With June methodically approaching, one can’t help but think of tours past under the welcoming warmth of the summer sun. Just like every tour has particular shows that standout as highlights, there are always a some performances that either get dogged on, or flat out forgotten. Sometimes these criticisms and cases of historical amnesia are well warranted, but other times, not so much. Below are three shows that either get a bad rap, or glossed over in Phishy historical dialogue, and each, I believe, has more to offer than their legacy suggests. (Click the orange show titles to download.)
Perhaps the perfect example of this phenomenon, people have ripped on Hershey since the day it happened. Many fans skirted Chocloate City for Plattsburgh, in order to set up camp at The Clifford Ball a day early. But for those who braved the bare bones environs of Hershey Stadium, they were treated to a show with more than a few highlights. Right off the bat, the band jammed out “Wilson” uncharacteristically, building an elongated sonic bridge into a searing “Down with Disease. “Reba” and “Stash” provided musical adventures of the opposite nature, providing the improvisational yin and yang for the rest of the opening set.
Although front loaded, set two came out with more than its fair share of jamming. An old-school, multi-themed “Runaway Jim” kicked off the frame, and set the table for a second song “YEM.” But the jam of the show came in the mid-set “Tweezer,” a twisting rendition that got far more interesting than its bombastic Clifford Ball counterpart. While the end of the set trickled out a bit, there was more than enough meat in this show to hold up to its Summer ’96 brothers. While not the strongest show of the summer, Hershey deserves a earnest re-listen if it hasn’t been heard in years.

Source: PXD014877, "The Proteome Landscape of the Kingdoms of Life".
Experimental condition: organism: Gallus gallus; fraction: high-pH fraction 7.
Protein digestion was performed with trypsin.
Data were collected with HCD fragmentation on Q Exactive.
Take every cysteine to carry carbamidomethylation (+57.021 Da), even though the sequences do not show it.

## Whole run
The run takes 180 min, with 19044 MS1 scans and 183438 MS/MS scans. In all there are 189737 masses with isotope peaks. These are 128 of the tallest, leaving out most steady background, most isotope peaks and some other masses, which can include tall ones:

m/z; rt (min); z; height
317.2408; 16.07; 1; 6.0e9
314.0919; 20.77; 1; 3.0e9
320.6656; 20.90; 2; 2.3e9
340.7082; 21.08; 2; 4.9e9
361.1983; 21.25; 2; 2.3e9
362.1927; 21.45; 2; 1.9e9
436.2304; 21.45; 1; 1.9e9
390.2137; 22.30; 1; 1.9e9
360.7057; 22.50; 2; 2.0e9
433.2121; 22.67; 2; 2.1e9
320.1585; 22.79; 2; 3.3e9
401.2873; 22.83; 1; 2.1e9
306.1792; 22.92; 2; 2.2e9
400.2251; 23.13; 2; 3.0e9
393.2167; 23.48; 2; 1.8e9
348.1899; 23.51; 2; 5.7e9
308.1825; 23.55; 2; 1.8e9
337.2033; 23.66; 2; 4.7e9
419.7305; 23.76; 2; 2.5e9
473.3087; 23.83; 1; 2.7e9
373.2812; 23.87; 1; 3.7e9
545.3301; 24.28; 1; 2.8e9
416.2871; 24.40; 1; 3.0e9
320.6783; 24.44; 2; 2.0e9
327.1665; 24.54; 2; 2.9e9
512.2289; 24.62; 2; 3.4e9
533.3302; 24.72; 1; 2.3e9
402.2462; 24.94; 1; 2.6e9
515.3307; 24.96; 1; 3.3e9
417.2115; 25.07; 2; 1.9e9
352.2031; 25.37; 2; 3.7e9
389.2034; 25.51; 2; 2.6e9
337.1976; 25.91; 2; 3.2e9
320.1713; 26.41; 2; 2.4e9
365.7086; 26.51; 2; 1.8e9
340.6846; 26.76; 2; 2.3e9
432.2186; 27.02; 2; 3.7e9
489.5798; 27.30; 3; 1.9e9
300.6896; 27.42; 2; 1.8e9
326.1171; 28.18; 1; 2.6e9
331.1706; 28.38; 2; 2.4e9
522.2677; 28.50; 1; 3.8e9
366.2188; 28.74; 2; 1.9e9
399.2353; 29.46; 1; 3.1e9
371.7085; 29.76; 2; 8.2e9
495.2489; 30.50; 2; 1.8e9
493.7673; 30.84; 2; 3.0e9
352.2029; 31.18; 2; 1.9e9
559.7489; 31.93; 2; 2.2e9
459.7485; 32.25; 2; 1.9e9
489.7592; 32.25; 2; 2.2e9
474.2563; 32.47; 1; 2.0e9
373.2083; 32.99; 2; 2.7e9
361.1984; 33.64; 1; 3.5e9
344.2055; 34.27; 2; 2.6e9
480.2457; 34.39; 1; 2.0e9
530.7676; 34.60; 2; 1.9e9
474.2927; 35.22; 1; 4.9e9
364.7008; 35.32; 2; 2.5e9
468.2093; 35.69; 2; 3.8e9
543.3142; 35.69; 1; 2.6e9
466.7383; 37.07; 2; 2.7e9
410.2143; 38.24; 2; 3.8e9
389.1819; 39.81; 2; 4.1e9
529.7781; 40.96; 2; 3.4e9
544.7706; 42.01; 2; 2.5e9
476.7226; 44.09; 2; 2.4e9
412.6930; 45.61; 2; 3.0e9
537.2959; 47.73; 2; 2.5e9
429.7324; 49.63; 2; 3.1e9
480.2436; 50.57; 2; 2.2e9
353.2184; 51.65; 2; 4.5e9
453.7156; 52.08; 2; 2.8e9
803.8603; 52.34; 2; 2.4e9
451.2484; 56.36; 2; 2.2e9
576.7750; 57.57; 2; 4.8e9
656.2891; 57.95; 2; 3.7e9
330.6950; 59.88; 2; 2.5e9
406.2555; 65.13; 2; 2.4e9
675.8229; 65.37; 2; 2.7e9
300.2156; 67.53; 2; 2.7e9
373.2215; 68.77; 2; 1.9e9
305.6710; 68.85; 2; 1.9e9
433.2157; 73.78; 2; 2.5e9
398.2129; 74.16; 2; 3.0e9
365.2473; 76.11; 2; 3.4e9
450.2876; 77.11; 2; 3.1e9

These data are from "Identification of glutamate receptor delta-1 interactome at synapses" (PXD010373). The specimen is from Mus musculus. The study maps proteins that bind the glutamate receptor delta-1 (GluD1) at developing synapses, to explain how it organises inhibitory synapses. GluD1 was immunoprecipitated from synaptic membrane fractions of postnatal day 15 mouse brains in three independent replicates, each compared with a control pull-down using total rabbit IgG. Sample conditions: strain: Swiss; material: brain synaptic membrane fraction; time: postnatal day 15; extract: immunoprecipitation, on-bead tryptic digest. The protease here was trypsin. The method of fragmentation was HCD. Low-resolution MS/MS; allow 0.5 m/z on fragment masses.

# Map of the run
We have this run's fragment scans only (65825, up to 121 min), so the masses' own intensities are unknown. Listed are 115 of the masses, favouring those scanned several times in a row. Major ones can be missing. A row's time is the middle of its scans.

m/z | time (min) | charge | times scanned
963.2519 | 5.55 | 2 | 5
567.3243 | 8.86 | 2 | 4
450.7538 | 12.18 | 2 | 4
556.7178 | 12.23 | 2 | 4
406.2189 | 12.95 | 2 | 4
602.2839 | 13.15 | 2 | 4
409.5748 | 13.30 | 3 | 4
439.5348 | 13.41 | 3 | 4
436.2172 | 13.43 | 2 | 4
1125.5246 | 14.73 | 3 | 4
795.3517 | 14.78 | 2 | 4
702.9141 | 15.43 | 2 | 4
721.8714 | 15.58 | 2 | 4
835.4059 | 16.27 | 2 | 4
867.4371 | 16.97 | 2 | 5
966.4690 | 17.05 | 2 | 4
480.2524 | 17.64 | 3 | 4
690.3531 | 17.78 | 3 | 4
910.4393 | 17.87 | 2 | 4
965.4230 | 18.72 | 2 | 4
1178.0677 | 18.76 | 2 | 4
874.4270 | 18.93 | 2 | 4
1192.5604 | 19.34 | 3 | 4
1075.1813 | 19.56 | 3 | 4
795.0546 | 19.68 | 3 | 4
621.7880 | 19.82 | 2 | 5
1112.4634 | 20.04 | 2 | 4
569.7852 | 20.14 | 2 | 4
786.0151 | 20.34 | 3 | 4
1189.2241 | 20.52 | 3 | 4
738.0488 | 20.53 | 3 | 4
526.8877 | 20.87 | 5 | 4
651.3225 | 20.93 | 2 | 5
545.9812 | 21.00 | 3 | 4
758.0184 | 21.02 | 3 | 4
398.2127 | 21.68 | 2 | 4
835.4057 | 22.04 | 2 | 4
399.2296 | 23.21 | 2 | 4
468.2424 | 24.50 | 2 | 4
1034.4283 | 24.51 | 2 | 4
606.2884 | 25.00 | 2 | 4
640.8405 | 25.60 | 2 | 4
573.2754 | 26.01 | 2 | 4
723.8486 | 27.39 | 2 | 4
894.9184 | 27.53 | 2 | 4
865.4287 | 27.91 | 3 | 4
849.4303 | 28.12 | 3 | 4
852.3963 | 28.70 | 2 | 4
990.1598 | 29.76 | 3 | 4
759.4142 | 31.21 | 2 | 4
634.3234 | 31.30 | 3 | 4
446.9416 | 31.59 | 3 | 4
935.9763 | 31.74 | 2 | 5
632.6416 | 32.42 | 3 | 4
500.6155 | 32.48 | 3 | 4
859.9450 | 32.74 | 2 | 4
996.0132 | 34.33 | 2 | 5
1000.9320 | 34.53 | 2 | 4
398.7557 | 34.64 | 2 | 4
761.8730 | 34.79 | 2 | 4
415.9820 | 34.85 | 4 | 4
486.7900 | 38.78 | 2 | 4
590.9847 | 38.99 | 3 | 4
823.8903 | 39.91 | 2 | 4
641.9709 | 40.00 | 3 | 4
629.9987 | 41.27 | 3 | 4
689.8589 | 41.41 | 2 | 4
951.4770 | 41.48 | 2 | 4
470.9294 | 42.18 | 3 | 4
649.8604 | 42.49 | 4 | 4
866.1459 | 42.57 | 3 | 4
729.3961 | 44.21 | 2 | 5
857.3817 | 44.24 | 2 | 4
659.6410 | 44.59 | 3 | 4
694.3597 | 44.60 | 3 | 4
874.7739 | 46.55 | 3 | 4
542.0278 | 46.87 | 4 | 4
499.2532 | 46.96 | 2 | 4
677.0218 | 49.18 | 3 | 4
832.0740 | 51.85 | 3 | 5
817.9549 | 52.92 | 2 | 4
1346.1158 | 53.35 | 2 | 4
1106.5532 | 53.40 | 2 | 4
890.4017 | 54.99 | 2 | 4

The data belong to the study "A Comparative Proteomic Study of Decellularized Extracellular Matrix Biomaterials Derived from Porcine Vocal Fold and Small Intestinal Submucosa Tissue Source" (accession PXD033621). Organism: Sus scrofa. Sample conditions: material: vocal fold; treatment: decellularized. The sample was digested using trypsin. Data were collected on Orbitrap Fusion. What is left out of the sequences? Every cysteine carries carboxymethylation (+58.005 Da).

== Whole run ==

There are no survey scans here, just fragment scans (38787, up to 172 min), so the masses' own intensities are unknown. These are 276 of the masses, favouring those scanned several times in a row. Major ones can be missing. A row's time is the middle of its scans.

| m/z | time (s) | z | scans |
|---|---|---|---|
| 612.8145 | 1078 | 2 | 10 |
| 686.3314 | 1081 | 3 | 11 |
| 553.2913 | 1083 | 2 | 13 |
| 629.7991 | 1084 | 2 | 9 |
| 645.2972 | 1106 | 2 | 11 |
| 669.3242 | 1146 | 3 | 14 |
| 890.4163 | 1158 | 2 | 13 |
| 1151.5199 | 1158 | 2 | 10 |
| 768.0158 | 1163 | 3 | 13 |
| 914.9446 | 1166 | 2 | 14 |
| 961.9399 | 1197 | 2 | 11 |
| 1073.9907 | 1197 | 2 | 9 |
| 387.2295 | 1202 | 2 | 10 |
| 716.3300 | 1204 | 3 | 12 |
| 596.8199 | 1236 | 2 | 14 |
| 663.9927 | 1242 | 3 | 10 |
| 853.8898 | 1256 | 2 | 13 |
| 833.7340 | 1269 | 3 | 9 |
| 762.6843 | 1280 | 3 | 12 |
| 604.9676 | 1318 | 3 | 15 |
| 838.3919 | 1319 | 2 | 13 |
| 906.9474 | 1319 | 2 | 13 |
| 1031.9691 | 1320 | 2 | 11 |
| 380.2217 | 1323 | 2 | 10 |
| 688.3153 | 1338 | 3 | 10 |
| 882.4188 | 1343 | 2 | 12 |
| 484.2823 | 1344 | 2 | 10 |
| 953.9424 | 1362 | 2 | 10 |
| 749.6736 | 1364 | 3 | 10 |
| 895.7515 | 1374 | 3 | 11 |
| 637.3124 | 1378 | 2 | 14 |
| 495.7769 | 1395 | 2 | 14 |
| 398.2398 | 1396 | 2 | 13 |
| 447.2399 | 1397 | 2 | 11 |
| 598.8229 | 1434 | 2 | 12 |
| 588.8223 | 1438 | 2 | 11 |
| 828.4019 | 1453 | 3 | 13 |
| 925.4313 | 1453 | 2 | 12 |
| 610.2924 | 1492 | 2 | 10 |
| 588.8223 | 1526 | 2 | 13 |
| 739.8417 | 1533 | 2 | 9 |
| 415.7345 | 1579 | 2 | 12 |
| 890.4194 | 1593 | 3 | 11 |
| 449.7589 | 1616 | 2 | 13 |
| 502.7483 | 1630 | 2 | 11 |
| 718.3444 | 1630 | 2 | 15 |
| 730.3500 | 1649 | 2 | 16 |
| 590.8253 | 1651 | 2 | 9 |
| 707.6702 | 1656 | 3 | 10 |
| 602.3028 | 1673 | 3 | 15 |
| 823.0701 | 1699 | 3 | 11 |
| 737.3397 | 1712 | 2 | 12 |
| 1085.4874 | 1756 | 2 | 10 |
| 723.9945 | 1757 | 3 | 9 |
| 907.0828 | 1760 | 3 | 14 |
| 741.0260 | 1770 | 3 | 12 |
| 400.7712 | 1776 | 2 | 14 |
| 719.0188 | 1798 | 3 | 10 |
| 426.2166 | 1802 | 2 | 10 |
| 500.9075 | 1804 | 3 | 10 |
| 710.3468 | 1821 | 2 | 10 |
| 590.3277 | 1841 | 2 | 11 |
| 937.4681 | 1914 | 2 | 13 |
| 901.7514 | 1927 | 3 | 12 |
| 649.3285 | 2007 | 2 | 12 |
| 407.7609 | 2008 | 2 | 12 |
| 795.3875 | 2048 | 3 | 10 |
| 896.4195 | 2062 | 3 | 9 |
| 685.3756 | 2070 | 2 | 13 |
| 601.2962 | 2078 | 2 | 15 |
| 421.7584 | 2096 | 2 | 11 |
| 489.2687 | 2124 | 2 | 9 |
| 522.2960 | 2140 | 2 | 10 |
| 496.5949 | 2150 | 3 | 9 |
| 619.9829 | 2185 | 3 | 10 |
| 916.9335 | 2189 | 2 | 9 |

I: Wilson > Jam > Down with Disease, Fee > Poor Heart, Reba, The Mango Song, Gumbo, Stash, Hello My Baby
II: Runaway Jim, You Enjoy Myself, The Horse > Silent in the Morning, Cars Trucks Buses, Tweezer, Theme From the Bottom, Hold Your Head Up > Cracklin’ Rosie > Hold Your Head Up, Sample in a Jar, Tweezer Reprise
While this show doesn’t get the harsh treatment of Hershey, I find that it often gets overlooked all together. Following a climactic first week of Phish’s US tour, and before a memorable run up the west coast, the band dropped a bomb in the desert. On a Tuesday night, Phish continued their revolutionary summer with a standout session of bulbous grooves in the first set’s “Gumbo.” A piece that stood out to Trey, himself, as quoted in The Phish Book, the jam’s connected funk rhythms followed the band’s musical goal of the summer, setting the foundation for larger dance extravaganzas throughout the tour. A blowout, late-set “Ghost” kept the beat pulsating before the band took things into setbreak.
Phish turned in a wilder direction with the drop of an early-second set “Antelope.” Taking this piece much further out, and in different directions, than most late-90s “Antelopes,” this version became an instant classic. The second standout jam in the set, and perhaps one of the most dark-horse pieces of improv from Summer ’97, took place in “Twist.” A song that had been debuted only a month earlier in Europe, this early stateside version crawled slowly into unique places. Taking the jam into a darker, murky musical swamp, Phish was still experimenting with where “Twist” could take them, and on this night, they nailed one. Desert Sky ’97; don’t sleep.